Another panel addressed the theme of generations in the most literal sense: “Tracing Your Jewish Genealogy.” Panelists Ron Arons ’78, Roger Lustig 79 and E. Randol Schoenberg ’88 brought a depth of understanding to the topic that dazzled me. Who could have imagined Princeton to be a seething cauldron of Jewish genealogical excellence, and who had the savvy idea to bring together the panelists?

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Schoenberg brought some star power to the discussion; he’s the lawyer who won the Gustav Klimt art repatriation case that was made into a movie “Woman in Gold.” Indeed, he had spoken the previous day about recovering “Portrait of Adele Bloch-Bauer I” and other Klimt paintings for a descendant of the Viennese family.

They outlined the main tools of Jewish genealogy, such as jewishgen.org and geni.com, then delved into ways to trace the vagaries of spellings of Jewish family names and shtetls. The panelists all have assembled impressive family trees, but their take on generations went beyond filling boxes on a family flow chart. Rather, the accumulation of quantitative details — relationships, documents, the stories one generation passes to another — builds an understanding of what makes a family tick. The genealogy can explain family silences, pet names, the taunts and embraces born in the tangles of the past. I had tinkered with genealogy before, and have some family trees compiled by others, but the panel energized me to take a fresh look at my own generations and see what else waits in the shadows between small-town Texas and my family’s roots in Germany and Ukraine.

Finally, Princeton’s L’Chaim featured its very own seder-like lunch  on Shabbat. I was one of 50 facilitators chosen to lead a discussion of views on Exodus, freedom, empathy and belief. The Haggadah for the lunch had statements from 11 Jews associated with Princeton, from Albert Einstein to Associate Supreme Court Justice Elena Kagan ’81 to Princeton’s current President, Christopher Eisgruber ’83. The Princeton Haggadah states,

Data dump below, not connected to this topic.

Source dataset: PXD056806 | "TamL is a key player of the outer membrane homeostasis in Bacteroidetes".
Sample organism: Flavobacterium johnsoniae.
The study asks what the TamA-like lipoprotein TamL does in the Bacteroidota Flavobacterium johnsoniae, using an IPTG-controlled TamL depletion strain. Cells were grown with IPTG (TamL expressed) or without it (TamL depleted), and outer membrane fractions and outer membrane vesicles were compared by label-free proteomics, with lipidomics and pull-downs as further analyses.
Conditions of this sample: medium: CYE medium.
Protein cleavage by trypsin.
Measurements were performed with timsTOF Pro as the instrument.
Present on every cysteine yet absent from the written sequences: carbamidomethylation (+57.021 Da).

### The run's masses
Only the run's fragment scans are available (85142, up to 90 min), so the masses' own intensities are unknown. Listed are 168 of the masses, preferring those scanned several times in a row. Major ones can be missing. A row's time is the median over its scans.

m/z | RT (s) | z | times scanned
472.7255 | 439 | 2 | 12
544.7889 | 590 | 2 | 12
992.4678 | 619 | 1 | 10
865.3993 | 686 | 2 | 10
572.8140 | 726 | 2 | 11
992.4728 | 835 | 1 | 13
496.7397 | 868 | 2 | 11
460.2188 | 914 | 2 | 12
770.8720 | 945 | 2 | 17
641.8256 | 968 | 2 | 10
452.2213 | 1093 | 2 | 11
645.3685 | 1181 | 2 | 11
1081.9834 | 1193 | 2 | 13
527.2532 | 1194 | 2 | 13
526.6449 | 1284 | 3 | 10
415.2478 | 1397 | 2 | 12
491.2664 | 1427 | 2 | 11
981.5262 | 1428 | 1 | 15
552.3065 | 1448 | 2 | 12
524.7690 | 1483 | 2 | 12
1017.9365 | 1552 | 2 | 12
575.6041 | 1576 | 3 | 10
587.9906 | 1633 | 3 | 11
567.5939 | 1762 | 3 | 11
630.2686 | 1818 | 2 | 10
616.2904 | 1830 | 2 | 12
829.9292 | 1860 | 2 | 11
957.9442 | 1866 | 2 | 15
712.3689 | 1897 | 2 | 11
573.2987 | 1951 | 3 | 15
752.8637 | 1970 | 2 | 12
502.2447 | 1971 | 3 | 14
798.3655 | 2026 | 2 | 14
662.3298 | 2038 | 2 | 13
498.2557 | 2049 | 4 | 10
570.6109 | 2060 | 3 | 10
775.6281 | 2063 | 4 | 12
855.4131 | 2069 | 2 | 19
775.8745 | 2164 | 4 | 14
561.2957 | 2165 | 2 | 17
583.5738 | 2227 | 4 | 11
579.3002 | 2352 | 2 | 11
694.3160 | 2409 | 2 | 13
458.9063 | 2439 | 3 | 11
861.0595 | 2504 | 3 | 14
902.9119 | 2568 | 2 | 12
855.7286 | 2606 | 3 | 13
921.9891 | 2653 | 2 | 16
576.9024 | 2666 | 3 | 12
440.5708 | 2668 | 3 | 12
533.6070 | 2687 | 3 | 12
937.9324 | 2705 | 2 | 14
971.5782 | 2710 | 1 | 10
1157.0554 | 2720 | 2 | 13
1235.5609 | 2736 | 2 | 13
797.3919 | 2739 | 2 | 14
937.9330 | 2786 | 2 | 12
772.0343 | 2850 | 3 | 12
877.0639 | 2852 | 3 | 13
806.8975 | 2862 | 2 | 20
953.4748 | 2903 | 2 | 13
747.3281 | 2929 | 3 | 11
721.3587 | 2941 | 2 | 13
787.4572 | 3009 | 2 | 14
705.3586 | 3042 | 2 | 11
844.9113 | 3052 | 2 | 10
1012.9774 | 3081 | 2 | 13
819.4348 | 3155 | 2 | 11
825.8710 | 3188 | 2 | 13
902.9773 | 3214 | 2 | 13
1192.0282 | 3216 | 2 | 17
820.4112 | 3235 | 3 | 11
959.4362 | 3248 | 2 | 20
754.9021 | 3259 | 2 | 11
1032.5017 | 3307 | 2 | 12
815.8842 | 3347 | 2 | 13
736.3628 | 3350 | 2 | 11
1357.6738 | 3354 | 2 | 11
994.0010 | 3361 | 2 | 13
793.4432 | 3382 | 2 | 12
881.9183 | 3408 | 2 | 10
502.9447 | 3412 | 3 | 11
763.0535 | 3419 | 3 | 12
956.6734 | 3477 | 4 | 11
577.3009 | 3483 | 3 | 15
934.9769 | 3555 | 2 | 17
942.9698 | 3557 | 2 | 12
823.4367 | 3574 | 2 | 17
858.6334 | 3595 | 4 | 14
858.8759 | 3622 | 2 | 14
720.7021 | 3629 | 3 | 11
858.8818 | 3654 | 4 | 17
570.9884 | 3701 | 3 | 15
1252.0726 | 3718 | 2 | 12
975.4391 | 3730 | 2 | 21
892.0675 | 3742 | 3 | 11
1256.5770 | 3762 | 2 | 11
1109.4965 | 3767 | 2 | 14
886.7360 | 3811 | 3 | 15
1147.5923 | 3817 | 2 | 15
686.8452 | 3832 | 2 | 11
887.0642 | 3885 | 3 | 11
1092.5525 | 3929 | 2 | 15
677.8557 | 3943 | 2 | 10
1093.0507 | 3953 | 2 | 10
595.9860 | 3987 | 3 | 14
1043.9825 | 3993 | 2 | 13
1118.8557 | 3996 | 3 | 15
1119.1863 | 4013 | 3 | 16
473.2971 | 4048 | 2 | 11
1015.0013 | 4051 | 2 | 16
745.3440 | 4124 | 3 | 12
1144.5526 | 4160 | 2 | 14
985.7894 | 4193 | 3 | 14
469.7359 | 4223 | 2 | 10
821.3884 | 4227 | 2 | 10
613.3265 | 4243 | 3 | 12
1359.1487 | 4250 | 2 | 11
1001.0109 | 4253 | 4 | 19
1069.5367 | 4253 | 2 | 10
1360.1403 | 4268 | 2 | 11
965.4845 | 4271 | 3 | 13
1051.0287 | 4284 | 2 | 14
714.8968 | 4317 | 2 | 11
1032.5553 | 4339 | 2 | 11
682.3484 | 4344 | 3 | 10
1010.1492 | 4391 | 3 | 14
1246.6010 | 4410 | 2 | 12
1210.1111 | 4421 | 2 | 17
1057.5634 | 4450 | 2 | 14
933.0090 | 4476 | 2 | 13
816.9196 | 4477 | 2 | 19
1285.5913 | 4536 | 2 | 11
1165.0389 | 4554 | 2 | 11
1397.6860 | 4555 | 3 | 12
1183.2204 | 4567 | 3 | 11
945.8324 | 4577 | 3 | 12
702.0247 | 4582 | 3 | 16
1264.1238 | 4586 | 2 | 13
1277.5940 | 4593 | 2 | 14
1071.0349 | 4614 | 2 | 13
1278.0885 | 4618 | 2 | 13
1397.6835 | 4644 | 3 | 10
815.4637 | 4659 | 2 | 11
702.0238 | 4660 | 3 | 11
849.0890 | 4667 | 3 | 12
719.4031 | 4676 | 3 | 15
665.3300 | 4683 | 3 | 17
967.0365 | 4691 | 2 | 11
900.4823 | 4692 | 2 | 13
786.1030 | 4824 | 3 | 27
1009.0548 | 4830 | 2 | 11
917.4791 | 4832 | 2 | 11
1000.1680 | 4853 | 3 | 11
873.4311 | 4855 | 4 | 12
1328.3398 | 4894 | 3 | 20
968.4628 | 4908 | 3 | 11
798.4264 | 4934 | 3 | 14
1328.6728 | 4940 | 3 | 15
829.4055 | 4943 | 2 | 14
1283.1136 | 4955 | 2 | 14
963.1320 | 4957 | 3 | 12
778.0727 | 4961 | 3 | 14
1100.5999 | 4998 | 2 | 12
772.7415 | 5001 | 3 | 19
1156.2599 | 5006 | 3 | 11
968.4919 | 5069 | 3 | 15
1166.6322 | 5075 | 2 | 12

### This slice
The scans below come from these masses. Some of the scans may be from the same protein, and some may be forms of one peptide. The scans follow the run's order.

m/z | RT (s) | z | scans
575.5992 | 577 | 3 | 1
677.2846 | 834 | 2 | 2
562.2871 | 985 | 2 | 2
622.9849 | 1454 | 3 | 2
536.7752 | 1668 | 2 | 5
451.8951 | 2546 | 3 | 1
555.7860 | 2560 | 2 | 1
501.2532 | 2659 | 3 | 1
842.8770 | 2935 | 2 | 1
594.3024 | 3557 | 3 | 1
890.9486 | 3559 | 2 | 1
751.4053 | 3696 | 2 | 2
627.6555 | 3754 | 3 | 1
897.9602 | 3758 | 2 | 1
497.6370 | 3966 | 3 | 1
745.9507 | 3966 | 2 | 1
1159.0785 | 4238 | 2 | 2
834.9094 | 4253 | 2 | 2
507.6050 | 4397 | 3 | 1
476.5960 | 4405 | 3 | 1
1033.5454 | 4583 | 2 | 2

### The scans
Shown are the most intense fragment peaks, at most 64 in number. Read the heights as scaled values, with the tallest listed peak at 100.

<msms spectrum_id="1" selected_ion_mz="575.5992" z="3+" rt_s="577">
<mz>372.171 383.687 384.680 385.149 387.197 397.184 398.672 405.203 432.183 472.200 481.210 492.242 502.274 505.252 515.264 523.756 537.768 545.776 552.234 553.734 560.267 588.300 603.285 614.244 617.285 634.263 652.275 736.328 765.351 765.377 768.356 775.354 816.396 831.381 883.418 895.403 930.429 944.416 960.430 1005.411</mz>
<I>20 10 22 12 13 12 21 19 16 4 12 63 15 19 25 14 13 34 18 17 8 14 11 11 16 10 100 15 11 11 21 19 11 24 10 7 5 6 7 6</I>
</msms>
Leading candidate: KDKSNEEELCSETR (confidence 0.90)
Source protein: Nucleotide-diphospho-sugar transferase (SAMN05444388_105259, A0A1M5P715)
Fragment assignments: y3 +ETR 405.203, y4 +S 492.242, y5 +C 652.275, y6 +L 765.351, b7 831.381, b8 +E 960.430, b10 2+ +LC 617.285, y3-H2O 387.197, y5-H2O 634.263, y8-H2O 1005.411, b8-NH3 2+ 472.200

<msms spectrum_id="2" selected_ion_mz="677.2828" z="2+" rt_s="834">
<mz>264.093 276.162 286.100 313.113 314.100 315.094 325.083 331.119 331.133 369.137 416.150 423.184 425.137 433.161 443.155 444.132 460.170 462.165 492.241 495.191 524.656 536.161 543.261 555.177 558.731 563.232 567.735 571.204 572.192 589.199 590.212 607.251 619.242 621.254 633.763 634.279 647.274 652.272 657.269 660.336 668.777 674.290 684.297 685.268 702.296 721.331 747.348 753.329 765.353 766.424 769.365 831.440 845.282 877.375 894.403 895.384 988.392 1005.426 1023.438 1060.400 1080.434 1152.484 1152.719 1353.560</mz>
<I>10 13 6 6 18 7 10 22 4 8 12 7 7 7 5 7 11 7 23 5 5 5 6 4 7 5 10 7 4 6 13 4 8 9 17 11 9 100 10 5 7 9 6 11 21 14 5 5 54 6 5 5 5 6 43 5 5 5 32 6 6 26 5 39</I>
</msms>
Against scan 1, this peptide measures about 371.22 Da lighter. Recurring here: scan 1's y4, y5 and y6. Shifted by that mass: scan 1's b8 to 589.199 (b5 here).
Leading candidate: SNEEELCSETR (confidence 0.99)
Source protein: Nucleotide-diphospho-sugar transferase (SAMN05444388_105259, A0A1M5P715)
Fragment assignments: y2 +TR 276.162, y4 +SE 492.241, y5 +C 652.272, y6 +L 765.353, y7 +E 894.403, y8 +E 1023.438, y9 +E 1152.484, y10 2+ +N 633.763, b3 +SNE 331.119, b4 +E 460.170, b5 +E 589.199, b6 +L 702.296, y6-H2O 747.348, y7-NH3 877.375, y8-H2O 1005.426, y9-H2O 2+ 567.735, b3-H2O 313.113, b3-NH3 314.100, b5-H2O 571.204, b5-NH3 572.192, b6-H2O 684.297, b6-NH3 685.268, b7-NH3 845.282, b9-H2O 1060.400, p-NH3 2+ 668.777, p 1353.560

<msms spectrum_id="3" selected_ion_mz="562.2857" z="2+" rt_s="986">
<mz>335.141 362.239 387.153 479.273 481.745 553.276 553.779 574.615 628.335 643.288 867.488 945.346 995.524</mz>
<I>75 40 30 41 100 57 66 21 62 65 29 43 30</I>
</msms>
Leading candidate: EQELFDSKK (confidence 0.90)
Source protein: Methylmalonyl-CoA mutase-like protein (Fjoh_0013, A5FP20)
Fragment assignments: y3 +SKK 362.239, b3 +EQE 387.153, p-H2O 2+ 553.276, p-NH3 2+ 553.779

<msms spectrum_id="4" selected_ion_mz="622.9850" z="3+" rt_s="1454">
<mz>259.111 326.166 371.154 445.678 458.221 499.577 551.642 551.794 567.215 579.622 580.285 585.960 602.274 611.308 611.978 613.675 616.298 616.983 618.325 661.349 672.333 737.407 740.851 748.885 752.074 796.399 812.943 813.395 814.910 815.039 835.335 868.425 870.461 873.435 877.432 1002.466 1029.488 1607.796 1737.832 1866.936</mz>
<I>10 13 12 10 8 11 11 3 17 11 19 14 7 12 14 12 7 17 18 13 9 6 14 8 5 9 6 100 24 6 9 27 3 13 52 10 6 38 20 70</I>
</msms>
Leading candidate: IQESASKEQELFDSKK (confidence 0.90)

In our tradition, every voice is included at the seder table as we retell a timeless story of liberation and freedom and add our own questions and reflections. Here, we present interpretations of these themes that cross generations, disciplines and perspectives, which aim to encourage discussions in the spirit of the Talmud and Princeton. As we celebrate Passover this year, let us remember the extraordinary history of 100 years of Jewish life at Princeton and the power resonance of this occasion with the Passover story. We encourage you to use this Haggadah supplement at your Passover seders.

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Amid the din of dozens of other tables launching their conversations, I guided my table’s, where the participants included two ’80 classmates. Their presence made the lunch even more special as I shared some of the Jewish fluency I’ve gained in the past decades with people who knew me back when I couldn’t tell an aleph from a bet. Indeed, I hadn’t even attended a seder until I attended two in the spring of 1980 with classmates who saw my Jewish yearning and invited to their families’ seders in the Bronx and Mill Basin, Brooklyn.

And now here I was, 36 years later, hosting my own Tiger seder right back at Princeton’s L’Chaim conference. The location and meaning of the seder combined with a clarity that touched me. In a real way, I felt my Jewish self had finally arrived at Princeton,  I joined the long, long line of Jews at Princeton and in the world who lived the words of the seder,

In every generation, each one of us is obligated to see ourselves as if we ourselves went out of Egypt.”